! And it may be, for the prefest, your hearts are much af. fe&ted; conscience works Itrongly, it smites you for fins fora merly committed, fuch and Tuch counfels of ministers, or te lations flighted. Now, faith conscience, God is come in this storm to reckon with thee for these things. Bur, alas! all this is but a moroing dew; no fooner is that form without allayed, but all is quiet within too. How little of the goodness of God abides kindly, and effectually upon the heart?

REFLECTION. How often hath this glorious power and goodness of God passed before me in dreadful forms and tempests at fea! He hath uttered his voice in these stormy winds, and spoken in a terrible manner by thein ; yet how little have I been affected with it? “ The Lord hath his way in the whirlwiod, and in “ the storm," Nah. i. 3. To fome he hath walked in ways of judgment and wrath, sending them down in a moment to hell; but to me in a way of forbearance and mercy. - Ah! how of teo have I been upon the very brink of eteroity! had oot God thifted, or allayed the wind, in a moment, I had gone down into hell. What workings of conscience were at present upon me? And what terrible apprehen soos had 'I theo of my eternal condition? What vows did I make in that distress? And how carnestly did I then beg for mercy? But, Lord, though thy vows are upon me, yet have I been the fame; yea, added to, and filled up the measure of my fios. Neither the bonds of mercy thou hast laid upon me, nor the facred and folemn vows I have laid upon myself, could restrain me from those ways of iniquity, which then appeared so dreadful to me.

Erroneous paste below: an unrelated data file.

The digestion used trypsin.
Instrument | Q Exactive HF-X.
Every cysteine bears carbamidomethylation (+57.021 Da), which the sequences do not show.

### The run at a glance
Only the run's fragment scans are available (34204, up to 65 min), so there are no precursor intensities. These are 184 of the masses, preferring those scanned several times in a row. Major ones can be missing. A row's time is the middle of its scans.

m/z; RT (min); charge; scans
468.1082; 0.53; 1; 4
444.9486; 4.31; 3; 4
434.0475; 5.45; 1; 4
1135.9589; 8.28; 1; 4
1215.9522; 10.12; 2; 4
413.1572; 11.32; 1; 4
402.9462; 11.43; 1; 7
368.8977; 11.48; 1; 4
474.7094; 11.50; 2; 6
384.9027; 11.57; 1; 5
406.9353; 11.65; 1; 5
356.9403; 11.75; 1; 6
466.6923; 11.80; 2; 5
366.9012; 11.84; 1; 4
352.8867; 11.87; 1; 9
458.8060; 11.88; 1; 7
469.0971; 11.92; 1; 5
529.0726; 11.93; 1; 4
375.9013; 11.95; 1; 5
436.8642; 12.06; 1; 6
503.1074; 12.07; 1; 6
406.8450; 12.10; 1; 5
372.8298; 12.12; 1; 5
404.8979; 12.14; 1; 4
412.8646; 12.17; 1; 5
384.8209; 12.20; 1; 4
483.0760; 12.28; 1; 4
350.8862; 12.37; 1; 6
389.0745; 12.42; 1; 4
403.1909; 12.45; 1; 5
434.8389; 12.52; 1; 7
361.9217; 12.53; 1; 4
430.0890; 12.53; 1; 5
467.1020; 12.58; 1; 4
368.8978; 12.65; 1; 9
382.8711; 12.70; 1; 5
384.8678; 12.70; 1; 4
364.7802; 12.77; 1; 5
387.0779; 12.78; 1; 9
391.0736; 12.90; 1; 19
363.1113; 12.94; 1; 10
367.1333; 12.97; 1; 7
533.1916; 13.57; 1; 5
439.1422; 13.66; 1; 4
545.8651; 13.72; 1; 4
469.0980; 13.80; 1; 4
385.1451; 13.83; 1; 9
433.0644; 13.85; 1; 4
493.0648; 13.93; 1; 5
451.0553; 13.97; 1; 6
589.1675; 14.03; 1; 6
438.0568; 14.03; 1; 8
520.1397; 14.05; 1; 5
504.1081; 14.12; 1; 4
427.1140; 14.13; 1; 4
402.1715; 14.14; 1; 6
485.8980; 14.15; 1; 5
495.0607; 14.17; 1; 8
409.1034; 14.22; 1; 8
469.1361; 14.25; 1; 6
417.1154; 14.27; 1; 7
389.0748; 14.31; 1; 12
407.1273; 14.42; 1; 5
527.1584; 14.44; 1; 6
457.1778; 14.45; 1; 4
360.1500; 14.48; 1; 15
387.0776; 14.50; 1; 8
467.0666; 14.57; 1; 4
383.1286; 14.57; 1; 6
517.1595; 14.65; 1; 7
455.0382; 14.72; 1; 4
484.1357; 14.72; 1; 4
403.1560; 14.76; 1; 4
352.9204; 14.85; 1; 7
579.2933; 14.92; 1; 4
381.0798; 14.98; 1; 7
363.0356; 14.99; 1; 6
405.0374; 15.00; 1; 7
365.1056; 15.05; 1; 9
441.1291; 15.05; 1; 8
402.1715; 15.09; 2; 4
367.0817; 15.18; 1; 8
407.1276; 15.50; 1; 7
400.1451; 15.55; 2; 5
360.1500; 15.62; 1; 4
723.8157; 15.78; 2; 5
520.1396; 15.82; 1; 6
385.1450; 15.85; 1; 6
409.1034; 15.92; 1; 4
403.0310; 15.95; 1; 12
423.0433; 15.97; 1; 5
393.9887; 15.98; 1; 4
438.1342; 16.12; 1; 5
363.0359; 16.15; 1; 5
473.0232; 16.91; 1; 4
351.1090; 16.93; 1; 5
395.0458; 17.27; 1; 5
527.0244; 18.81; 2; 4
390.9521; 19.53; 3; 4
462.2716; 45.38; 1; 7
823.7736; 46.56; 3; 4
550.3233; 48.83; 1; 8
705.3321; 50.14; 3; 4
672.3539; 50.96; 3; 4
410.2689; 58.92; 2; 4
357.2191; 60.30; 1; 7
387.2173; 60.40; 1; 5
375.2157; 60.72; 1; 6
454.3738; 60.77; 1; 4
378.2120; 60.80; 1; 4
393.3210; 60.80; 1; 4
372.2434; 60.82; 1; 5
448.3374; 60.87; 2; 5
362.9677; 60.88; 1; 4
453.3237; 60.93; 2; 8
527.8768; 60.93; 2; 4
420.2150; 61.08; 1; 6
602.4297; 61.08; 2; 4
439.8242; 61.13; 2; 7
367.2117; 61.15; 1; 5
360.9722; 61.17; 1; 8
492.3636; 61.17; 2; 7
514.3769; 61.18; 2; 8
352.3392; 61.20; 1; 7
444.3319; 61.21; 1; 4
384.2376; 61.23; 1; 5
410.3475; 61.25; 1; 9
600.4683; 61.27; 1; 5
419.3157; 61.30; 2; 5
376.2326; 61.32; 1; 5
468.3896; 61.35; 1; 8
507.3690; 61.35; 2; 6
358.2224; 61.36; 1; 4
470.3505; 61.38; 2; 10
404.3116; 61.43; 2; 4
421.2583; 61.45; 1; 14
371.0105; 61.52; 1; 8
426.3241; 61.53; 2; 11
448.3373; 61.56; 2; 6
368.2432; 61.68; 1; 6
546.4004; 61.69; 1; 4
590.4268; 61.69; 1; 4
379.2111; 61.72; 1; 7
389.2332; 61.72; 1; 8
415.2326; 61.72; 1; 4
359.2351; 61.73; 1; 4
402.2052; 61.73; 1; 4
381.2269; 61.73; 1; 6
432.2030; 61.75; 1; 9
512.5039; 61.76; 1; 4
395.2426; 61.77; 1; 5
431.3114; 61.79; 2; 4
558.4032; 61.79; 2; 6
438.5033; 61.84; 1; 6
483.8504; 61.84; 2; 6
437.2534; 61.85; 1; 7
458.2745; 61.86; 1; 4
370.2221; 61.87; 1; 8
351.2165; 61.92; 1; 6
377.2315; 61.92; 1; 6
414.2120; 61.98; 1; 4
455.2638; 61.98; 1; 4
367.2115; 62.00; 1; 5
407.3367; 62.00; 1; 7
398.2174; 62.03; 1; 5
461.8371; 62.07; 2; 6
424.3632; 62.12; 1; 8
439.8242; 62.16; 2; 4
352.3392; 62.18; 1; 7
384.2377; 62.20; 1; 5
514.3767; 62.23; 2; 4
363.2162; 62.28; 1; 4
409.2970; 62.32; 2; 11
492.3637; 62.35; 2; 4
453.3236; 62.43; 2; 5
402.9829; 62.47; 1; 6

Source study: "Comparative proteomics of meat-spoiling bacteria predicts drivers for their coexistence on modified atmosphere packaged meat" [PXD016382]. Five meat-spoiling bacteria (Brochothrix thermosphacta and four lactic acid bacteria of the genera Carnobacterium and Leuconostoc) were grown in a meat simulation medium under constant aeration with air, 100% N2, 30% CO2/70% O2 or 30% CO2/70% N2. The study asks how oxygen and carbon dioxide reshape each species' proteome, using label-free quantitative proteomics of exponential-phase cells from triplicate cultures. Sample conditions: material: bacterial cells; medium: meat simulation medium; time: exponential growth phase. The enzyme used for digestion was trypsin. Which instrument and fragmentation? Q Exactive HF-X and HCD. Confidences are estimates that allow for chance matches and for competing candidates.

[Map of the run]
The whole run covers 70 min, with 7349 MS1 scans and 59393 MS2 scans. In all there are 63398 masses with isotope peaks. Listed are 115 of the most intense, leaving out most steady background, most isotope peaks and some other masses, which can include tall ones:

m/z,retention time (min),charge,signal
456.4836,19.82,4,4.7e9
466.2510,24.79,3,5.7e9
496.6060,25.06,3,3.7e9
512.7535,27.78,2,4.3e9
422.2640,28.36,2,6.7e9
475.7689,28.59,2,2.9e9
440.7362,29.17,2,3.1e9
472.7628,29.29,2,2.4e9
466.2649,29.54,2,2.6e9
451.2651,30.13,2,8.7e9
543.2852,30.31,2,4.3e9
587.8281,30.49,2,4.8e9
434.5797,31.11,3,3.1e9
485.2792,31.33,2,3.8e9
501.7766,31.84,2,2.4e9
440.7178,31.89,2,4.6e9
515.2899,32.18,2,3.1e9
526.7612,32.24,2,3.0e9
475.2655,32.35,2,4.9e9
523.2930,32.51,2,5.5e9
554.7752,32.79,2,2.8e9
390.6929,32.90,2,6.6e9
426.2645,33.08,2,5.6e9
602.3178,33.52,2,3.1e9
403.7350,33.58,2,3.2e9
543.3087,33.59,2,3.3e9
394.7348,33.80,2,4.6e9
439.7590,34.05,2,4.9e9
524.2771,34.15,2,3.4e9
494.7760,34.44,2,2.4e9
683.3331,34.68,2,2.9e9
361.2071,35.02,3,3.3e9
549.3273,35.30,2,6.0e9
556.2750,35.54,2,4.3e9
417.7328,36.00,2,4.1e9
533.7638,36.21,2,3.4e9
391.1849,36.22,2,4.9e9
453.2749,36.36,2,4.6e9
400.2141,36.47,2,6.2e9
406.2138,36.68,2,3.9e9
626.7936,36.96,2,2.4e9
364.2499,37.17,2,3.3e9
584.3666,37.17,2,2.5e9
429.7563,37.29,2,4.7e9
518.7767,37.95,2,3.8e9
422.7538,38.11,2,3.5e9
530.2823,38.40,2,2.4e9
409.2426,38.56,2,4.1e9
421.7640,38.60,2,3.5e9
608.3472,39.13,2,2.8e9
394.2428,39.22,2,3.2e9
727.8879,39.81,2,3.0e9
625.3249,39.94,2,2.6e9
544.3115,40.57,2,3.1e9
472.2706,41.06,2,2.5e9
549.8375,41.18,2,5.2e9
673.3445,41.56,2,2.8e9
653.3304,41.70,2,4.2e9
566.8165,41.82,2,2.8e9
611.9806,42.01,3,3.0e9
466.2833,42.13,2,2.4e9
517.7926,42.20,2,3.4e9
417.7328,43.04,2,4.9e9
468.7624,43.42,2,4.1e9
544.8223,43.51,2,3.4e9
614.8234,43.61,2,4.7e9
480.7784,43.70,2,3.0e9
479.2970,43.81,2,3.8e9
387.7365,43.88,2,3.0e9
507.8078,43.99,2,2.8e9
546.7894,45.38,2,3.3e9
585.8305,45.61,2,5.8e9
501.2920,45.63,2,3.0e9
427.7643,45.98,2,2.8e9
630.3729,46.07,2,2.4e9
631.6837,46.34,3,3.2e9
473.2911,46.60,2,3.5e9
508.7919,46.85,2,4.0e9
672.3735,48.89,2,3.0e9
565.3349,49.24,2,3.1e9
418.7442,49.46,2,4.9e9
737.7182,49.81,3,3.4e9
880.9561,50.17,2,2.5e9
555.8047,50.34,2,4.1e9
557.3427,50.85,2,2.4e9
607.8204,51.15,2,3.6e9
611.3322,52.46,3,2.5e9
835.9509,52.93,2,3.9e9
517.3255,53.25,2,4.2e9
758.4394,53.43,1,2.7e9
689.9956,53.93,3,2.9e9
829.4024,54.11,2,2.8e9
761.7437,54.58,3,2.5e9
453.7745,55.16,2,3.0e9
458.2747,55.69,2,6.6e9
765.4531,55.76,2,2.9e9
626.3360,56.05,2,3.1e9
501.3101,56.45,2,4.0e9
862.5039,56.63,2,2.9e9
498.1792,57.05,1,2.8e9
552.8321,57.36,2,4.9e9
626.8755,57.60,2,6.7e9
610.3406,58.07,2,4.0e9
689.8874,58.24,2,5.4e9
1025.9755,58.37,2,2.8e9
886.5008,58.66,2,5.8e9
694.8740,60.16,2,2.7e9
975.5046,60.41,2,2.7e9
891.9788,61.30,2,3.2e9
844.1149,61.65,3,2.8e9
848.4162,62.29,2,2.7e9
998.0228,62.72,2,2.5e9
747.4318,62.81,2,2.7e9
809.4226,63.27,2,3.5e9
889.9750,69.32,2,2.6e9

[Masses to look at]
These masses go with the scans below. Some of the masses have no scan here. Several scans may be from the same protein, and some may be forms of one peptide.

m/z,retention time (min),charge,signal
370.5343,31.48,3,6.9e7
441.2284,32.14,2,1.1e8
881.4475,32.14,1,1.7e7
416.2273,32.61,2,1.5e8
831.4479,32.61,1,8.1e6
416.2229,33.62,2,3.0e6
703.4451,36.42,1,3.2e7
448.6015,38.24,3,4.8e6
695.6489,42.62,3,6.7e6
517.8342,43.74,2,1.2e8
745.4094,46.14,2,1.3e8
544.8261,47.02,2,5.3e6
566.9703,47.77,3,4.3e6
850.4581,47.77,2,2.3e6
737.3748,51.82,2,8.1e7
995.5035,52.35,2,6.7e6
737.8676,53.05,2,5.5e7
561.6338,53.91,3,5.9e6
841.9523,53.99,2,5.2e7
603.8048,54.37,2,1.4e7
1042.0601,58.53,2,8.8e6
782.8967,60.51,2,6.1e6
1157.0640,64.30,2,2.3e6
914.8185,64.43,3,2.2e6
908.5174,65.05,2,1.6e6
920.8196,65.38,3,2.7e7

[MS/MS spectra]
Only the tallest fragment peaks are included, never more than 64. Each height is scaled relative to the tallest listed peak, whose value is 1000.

Ahi Lord, what an heast have 1? What love, piry, and



goodness, have I fioned against ? If God had bot respited judge meat fo long, what a mercy were it. Sure I am, the damped would account it fo; but to give me such a space to repedt, ah! what an invaluable mercy is this? And do I thus requite the Lord, Deut. xxxii. 6. apd pervert and abuse his goodness thus ? Surely, O my soul, if this be the fruit of all thy pretervatioos, they are rather reservations to some farther and forer judgments. How dreadfully will justice at last avenge the quar. rel of abufed mercy, Josh. xxiv. 20. How grievously did God take it from the lfraelites, that they provoked him at the fea, aven at the red-lea ? Psal. cvi. 7. where God had wrought their deliverance in such a miraculous way. Even thus have I finoed after the fimilitude of their transgressions ; not only agaiost the laws of God, but agaiolt the love of God. In the last storm he shot off his warning piece, in the next, he may discharge his murderiog piece against my soul and body. O my foul ! hath he given thee “ such deliverances as these, and darest thou

again break his commandments," Ezra ix. 13, 14. O let me pay the vows that my lips have uttered in my distress, left the Lord recover his glory from me in a way of judgment.

The POE M.
THE ship that pow fails trim before a wind,

E'er the desired port it gaios, may find'
A tedious pafrage; gentle gales a while
Do fill its fails, the flatt'ring feas do smile,
The face of heav'o is bright, op ev'ry side
The wapton purpoice, tumbles on the tide.
loro their cabios now the seamen go,
Aod then turns out again, with, What chear, ho?
All on a sudden darken'd are the skies,
The lamp of heav'o obscur'd, the winds doth rise;
Waves fwell like mountains : Now their courage flags,
The masts are crack'd, the canvas torn to rags.
The vestel works for life ; anon one cries,
The main mast's gone by thboard ; another plies
The pump, until a third does strike them blapk,
With, Sirs, prepare for death, we've sprung a plank.
Now to their knees they go, and on this wile
They beg for mercy, with their loudest cries :
Lord, save us but ibis once, and thou shalt fee
What persons, for the future, we will be:
Our former time's mis-spent, but, with a vow,
We will engage, if thou wilt lave us now,